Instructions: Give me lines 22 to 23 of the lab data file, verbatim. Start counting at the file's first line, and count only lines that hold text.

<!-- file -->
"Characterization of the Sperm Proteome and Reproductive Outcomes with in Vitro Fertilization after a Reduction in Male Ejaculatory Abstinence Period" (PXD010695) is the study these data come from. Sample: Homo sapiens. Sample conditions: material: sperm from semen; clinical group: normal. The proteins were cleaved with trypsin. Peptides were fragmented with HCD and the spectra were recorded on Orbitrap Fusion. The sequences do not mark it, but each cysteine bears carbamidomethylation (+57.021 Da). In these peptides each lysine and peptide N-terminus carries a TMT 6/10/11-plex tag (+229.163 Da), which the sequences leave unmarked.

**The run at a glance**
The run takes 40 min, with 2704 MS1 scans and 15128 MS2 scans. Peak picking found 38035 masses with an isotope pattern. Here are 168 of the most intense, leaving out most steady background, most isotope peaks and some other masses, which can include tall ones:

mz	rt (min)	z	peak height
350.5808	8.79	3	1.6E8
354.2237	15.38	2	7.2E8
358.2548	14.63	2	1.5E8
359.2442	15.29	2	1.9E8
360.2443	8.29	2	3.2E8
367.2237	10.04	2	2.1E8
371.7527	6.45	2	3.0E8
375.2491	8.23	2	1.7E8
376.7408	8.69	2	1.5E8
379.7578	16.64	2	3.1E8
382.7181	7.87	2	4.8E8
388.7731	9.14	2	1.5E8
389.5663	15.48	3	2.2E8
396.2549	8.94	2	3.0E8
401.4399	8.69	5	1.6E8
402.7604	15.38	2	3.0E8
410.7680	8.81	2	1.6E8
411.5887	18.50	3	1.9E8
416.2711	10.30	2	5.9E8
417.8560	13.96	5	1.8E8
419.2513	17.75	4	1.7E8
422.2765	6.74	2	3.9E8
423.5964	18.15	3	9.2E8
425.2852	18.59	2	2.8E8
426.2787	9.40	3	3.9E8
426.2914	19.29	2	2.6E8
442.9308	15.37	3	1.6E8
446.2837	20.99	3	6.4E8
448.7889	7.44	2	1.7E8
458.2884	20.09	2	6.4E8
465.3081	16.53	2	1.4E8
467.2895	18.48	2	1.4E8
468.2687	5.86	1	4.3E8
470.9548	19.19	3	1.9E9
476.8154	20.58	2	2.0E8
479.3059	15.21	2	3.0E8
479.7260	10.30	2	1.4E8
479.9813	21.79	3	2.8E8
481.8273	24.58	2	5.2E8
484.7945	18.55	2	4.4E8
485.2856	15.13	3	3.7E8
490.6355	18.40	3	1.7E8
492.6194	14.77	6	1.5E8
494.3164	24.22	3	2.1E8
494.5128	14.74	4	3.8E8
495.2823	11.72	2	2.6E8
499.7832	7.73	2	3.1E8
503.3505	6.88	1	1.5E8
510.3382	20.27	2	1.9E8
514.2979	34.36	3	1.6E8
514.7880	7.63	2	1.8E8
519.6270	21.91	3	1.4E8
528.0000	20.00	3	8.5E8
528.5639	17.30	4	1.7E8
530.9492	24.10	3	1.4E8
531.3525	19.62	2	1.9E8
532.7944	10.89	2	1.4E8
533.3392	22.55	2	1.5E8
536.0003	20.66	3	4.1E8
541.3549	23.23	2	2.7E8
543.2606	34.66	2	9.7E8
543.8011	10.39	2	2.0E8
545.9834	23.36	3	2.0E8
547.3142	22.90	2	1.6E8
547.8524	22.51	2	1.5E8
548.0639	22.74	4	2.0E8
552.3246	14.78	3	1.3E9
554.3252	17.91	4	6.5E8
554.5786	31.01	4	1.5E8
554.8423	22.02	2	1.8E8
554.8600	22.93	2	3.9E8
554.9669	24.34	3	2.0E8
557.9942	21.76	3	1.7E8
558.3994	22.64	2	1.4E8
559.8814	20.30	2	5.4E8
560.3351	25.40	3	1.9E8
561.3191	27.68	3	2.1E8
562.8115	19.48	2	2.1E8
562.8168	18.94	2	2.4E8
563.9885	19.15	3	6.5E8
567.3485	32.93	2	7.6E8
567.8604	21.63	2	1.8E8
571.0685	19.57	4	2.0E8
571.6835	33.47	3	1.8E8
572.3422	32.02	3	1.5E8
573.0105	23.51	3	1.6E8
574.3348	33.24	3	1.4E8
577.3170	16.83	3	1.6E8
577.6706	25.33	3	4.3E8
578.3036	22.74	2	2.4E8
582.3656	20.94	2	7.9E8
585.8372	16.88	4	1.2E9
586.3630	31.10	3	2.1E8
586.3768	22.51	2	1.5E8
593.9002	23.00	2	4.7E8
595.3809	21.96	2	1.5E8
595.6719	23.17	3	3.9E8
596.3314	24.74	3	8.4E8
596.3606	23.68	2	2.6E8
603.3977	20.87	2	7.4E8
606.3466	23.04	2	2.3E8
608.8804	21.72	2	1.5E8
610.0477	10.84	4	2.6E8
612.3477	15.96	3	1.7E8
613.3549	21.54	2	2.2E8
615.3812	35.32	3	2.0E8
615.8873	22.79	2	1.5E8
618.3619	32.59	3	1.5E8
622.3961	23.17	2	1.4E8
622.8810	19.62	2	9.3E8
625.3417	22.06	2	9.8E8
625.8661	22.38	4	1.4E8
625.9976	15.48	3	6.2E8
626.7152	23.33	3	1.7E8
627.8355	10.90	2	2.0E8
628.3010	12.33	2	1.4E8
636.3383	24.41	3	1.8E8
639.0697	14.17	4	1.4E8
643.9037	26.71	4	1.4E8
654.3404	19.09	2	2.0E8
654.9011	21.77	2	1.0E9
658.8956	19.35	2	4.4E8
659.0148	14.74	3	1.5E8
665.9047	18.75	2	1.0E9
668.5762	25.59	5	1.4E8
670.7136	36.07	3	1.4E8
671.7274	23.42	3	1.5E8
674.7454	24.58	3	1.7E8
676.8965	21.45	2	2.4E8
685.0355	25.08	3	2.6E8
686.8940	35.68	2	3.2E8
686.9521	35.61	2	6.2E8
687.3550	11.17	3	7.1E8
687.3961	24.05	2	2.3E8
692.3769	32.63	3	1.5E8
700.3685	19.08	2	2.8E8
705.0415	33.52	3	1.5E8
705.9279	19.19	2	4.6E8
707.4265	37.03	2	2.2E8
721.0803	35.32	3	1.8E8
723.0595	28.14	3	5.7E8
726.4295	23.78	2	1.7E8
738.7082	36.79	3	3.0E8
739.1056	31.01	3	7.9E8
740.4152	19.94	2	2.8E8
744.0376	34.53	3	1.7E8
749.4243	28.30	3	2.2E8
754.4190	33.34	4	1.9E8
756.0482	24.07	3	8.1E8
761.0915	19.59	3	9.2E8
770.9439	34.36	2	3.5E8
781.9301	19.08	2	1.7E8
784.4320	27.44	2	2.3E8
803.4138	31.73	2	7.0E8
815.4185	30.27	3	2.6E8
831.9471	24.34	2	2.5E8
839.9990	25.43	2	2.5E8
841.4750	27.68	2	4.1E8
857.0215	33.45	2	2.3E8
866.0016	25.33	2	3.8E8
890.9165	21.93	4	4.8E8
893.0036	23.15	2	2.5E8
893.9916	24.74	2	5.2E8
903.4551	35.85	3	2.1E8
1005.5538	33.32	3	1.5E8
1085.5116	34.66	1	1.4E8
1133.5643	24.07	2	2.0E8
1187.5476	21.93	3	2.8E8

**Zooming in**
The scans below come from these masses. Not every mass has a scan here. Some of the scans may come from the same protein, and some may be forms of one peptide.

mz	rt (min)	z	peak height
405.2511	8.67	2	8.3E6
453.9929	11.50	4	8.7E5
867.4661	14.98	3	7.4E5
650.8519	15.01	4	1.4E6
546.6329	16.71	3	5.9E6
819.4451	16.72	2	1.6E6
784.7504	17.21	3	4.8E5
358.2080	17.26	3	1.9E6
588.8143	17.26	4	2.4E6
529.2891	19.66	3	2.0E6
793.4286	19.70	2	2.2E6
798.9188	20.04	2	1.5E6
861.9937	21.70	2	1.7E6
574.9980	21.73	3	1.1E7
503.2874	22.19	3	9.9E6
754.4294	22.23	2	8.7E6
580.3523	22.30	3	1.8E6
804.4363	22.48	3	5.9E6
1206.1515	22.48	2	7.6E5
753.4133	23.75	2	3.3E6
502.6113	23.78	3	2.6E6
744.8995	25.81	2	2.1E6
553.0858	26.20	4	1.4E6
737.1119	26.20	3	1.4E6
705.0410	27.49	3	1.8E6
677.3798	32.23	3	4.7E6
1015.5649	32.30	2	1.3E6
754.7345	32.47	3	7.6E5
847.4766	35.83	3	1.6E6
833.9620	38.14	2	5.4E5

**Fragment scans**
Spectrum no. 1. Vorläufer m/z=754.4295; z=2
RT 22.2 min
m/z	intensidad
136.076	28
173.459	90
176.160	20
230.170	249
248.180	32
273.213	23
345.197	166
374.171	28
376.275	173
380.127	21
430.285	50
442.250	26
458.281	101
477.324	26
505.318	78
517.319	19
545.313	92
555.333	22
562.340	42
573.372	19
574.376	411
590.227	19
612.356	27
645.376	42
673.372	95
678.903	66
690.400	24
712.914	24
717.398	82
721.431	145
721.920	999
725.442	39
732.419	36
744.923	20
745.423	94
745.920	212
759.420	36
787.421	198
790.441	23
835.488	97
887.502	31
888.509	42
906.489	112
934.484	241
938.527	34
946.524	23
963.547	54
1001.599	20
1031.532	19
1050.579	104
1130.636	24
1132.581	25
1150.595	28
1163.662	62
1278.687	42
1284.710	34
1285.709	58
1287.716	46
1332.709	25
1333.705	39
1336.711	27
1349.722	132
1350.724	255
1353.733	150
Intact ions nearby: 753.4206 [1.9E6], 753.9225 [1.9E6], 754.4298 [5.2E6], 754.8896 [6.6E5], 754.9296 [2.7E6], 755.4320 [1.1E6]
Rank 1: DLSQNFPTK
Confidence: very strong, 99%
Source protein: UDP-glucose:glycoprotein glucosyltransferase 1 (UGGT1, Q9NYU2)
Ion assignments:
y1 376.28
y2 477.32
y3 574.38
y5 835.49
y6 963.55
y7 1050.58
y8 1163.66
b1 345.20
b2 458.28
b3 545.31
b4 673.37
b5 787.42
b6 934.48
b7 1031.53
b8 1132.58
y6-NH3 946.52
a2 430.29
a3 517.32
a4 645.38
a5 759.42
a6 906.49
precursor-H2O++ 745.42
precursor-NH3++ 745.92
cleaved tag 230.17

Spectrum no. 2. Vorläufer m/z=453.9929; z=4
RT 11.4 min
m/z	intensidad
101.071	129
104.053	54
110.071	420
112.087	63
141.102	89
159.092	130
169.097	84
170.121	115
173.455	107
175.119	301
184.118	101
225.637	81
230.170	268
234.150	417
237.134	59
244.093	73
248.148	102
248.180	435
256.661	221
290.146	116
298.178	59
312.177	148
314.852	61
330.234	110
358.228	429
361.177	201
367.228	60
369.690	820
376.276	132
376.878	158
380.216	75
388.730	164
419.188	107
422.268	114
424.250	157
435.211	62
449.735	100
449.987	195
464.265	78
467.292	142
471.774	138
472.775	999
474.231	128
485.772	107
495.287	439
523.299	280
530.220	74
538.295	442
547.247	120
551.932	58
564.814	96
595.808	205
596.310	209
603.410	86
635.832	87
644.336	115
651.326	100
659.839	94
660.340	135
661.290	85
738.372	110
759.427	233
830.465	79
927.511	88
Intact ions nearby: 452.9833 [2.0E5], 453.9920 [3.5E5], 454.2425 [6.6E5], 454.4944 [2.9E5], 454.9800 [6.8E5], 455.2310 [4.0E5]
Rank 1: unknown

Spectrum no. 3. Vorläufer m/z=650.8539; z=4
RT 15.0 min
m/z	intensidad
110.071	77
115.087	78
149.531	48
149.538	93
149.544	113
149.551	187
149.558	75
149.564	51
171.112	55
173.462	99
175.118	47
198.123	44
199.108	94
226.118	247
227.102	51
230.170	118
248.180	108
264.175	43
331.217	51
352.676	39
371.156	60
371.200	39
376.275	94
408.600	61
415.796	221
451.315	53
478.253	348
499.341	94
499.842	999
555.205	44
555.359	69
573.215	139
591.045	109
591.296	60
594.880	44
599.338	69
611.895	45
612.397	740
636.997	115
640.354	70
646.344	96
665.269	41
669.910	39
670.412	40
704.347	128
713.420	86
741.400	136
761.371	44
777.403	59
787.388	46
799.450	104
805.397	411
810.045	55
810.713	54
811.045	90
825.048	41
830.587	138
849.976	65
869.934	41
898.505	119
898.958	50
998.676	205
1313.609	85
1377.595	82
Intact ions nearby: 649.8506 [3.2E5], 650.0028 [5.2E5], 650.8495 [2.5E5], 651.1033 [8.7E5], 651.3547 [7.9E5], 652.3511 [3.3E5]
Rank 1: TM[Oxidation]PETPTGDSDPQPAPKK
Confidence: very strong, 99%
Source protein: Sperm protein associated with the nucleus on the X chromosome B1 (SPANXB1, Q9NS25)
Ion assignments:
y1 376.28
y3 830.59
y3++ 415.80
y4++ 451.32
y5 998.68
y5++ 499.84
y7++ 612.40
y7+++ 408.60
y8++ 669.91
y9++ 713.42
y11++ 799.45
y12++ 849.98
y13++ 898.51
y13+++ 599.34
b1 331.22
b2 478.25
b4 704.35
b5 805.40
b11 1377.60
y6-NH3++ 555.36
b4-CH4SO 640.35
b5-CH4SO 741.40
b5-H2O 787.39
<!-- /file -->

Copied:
411.5887	18.50	3	1.9E8
416.2711	10.30	2	5.9E8